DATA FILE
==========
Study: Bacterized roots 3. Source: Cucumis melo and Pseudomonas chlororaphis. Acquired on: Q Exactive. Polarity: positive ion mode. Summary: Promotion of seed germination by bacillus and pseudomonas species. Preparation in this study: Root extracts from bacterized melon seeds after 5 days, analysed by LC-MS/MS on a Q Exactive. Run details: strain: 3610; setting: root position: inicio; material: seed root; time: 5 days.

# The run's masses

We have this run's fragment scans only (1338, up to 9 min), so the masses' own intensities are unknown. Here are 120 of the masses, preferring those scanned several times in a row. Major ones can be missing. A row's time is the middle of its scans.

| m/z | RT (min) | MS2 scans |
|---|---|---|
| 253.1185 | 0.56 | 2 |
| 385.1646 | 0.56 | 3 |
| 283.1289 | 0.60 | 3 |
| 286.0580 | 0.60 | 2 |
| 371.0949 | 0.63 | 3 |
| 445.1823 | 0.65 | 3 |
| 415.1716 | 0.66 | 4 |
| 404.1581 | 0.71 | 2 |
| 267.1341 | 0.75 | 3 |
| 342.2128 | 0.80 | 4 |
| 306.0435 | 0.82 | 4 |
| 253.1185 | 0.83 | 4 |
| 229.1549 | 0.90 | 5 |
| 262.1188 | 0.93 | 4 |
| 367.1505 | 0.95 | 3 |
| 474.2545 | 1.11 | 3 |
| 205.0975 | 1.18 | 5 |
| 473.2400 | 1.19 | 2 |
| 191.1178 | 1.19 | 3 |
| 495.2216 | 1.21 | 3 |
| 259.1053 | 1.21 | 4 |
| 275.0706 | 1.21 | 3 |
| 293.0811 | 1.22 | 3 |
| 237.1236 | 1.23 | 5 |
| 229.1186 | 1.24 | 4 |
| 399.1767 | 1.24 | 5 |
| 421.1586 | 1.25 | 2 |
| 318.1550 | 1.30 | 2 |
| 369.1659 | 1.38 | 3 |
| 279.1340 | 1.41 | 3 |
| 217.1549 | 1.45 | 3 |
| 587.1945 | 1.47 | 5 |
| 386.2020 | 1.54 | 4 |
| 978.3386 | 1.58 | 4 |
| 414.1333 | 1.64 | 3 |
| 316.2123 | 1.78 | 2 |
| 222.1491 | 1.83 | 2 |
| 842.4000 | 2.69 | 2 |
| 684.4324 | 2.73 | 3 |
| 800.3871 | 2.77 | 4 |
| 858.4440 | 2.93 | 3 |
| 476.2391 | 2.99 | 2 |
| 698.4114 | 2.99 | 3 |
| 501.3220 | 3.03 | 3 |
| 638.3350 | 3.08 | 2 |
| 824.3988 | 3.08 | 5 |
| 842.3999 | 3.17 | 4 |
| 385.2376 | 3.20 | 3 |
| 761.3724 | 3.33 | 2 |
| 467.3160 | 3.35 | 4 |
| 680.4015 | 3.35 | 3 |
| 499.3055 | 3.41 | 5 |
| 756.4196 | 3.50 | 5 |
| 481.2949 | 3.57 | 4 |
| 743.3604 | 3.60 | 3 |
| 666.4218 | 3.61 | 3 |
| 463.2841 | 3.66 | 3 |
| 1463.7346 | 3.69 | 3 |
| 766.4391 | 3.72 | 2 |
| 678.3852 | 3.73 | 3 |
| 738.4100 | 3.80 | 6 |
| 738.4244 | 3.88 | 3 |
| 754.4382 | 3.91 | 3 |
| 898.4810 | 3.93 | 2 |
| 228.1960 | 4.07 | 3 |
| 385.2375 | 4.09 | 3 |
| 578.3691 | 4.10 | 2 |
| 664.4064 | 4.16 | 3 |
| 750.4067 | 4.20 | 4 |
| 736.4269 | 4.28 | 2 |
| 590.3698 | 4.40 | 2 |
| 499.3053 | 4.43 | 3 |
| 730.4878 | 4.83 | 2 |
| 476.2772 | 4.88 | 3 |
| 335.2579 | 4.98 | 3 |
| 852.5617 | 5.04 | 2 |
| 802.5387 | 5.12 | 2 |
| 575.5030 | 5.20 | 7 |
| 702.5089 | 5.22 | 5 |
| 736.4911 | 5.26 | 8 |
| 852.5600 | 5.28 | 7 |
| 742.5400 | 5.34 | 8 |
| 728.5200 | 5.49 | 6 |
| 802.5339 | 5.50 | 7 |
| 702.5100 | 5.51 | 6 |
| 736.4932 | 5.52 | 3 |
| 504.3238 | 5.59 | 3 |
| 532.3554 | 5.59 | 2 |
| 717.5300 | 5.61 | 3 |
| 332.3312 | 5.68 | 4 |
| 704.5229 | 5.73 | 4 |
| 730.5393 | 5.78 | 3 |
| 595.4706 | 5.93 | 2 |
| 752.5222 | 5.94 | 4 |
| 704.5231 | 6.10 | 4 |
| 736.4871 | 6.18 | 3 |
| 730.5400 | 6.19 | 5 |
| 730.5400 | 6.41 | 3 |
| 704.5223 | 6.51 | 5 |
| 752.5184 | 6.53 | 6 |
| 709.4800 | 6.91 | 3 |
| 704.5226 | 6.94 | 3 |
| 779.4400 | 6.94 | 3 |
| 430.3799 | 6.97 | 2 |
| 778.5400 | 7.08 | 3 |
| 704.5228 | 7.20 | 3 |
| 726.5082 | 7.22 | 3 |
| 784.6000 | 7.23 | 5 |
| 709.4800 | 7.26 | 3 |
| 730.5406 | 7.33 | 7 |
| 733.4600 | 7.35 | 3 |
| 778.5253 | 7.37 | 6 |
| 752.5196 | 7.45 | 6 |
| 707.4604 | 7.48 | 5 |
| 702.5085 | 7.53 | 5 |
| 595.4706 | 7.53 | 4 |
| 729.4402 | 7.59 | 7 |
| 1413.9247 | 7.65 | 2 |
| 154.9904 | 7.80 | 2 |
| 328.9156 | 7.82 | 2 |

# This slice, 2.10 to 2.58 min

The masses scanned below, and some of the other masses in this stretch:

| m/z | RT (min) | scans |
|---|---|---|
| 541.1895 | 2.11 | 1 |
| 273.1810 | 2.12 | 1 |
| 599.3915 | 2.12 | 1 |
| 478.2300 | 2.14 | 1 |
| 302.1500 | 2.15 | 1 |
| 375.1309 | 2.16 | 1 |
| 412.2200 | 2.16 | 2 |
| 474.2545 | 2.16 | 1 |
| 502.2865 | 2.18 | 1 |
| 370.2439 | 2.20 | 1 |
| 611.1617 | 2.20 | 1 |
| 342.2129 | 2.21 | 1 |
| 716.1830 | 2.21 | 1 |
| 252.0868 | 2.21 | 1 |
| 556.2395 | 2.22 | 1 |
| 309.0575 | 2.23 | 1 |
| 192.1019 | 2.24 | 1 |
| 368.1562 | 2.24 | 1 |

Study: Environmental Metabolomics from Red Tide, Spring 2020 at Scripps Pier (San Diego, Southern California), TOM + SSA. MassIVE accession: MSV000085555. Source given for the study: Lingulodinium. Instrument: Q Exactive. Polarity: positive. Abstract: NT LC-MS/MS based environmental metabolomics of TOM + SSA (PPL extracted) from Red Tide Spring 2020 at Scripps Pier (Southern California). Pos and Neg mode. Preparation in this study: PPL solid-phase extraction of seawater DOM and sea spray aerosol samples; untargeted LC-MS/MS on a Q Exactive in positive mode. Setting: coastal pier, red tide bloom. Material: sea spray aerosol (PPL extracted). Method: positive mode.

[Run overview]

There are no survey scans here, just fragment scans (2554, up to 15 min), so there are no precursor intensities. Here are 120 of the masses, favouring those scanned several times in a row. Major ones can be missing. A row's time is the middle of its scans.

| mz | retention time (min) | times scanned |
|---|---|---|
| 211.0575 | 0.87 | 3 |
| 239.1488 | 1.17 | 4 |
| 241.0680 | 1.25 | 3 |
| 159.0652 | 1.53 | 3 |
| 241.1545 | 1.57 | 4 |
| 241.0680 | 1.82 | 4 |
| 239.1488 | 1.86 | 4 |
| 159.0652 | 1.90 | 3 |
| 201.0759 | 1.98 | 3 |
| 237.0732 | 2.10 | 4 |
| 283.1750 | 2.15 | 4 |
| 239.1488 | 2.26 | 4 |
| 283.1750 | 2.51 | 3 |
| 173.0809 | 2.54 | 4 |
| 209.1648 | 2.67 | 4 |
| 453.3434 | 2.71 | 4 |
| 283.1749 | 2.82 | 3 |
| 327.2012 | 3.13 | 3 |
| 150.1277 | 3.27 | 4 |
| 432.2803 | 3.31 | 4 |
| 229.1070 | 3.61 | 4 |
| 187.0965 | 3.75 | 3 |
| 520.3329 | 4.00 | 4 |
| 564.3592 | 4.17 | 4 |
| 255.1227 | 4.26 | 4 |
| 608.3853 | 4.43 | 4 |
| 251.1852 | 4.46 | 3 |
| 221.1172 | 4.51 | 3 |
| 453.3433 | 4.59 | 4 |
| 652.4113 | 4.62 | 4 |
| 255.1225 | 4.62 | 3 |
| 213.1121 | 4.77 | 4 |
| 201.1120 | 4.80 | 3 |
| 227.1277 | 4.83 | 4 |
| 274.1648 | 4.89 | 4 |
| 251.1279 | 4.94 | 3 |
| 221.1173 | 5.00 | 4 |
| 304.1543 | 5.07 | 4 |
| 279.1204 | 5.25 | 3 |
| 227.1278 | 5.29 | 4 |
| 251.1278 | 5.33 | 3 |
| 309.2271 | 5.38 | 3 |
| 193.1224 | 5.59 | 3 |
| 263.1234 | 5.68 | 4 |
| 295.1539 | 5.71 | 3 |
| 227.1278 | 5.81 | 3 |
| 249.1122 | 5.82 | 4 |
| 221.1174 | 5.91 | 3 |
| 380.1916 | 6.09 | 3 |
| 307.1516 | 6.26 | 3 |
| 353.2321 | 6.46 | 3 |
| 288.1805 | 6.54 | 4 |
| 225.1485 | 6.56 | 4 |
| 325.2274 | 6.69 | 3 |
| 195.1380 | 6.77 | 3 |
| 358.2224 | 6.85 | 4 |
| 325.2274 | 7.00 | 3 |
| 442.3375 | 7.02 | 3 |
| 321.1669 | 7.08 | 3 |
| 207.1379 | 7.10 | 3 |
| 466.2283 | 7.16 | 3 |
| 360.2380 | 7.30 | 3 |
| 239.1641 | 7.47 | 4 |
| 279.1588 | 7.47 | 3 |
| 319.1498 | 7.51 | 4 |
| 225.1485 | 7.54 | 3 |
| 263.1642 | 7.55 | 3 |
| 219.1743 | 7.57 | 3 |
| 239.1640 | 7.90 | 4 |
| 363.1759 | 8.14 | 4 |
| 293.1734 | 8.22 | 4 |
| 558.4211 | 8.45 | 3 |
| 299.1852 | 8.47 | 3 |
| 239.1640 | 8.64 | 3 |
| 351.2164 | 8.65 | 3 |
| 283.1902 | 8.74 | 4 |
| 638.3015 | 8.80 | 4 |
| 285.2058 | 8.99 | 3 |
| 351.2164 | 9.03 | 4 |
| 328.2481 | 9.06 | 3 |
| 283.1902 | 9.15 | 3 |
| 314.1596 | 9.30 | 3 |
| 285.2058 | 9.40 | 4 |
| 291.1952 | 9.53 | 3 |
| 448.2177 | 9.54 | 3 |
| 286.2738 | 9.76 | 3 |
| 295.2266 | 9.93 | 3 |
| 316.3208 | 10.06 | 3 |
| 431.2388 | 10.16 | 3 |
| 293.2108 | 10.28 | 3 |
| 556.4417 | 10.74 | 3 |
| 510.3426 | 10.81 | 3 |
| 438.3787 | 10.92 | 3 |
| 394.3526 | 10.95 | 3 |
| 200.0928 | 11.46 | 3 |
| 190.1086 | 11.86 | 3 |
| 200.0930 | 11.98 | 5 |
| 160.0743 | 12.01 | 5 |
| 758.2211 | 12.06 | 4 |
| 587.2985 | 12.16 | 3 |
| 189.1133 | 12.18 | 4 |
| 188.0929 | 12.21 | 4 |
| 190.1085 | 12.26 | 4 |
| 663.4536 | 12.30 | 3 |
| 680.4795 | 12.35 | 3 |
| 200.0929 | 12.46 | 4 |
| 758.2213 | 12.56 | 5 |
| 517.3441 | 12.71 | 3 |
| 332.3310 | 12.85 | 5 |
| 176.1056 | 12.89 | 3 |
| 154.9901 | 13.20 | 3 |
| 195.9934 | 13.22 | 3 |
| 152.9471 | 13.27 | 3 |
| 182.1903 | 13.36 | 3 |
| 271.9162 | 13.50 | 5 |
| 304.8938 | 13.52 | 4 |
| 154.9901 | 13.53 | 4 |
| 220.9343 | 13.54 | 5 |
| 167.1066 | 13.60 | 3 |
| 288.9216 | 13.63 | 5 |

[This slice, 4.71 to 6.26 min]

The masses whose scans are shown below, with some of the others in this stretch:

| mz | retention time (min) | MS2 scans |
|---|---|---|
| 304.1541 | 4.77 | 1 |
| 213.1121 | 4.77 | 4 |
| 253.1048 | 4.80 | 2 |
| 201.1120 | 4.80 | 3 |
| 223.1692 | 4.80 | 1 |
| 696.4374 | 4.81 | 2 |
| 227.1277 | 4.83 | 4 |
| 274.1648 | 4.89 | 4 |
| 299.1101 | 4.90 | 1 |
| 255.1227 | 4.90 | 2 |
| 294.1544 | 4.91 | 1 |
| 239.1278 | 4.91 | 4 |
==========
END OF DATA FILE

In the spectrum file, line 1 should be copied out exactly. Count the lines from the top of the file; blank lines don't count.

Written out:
Study: Bacterized roots 3. Source: Cucumis melo and Pseudomonas chlororaphis. Acquired on: Q Exactive. Polarity: positive ion mode. Summary: Promotion of seed germination by bacillus and pseudomonas species. Preparation in this study: Root extracts from bacterized melon seeds after 5 days, analysed by LC-MS/MS on a Q Exactive. Run details: strain: 3610; setting: root position: inicio; material: seed root; time: 5 days.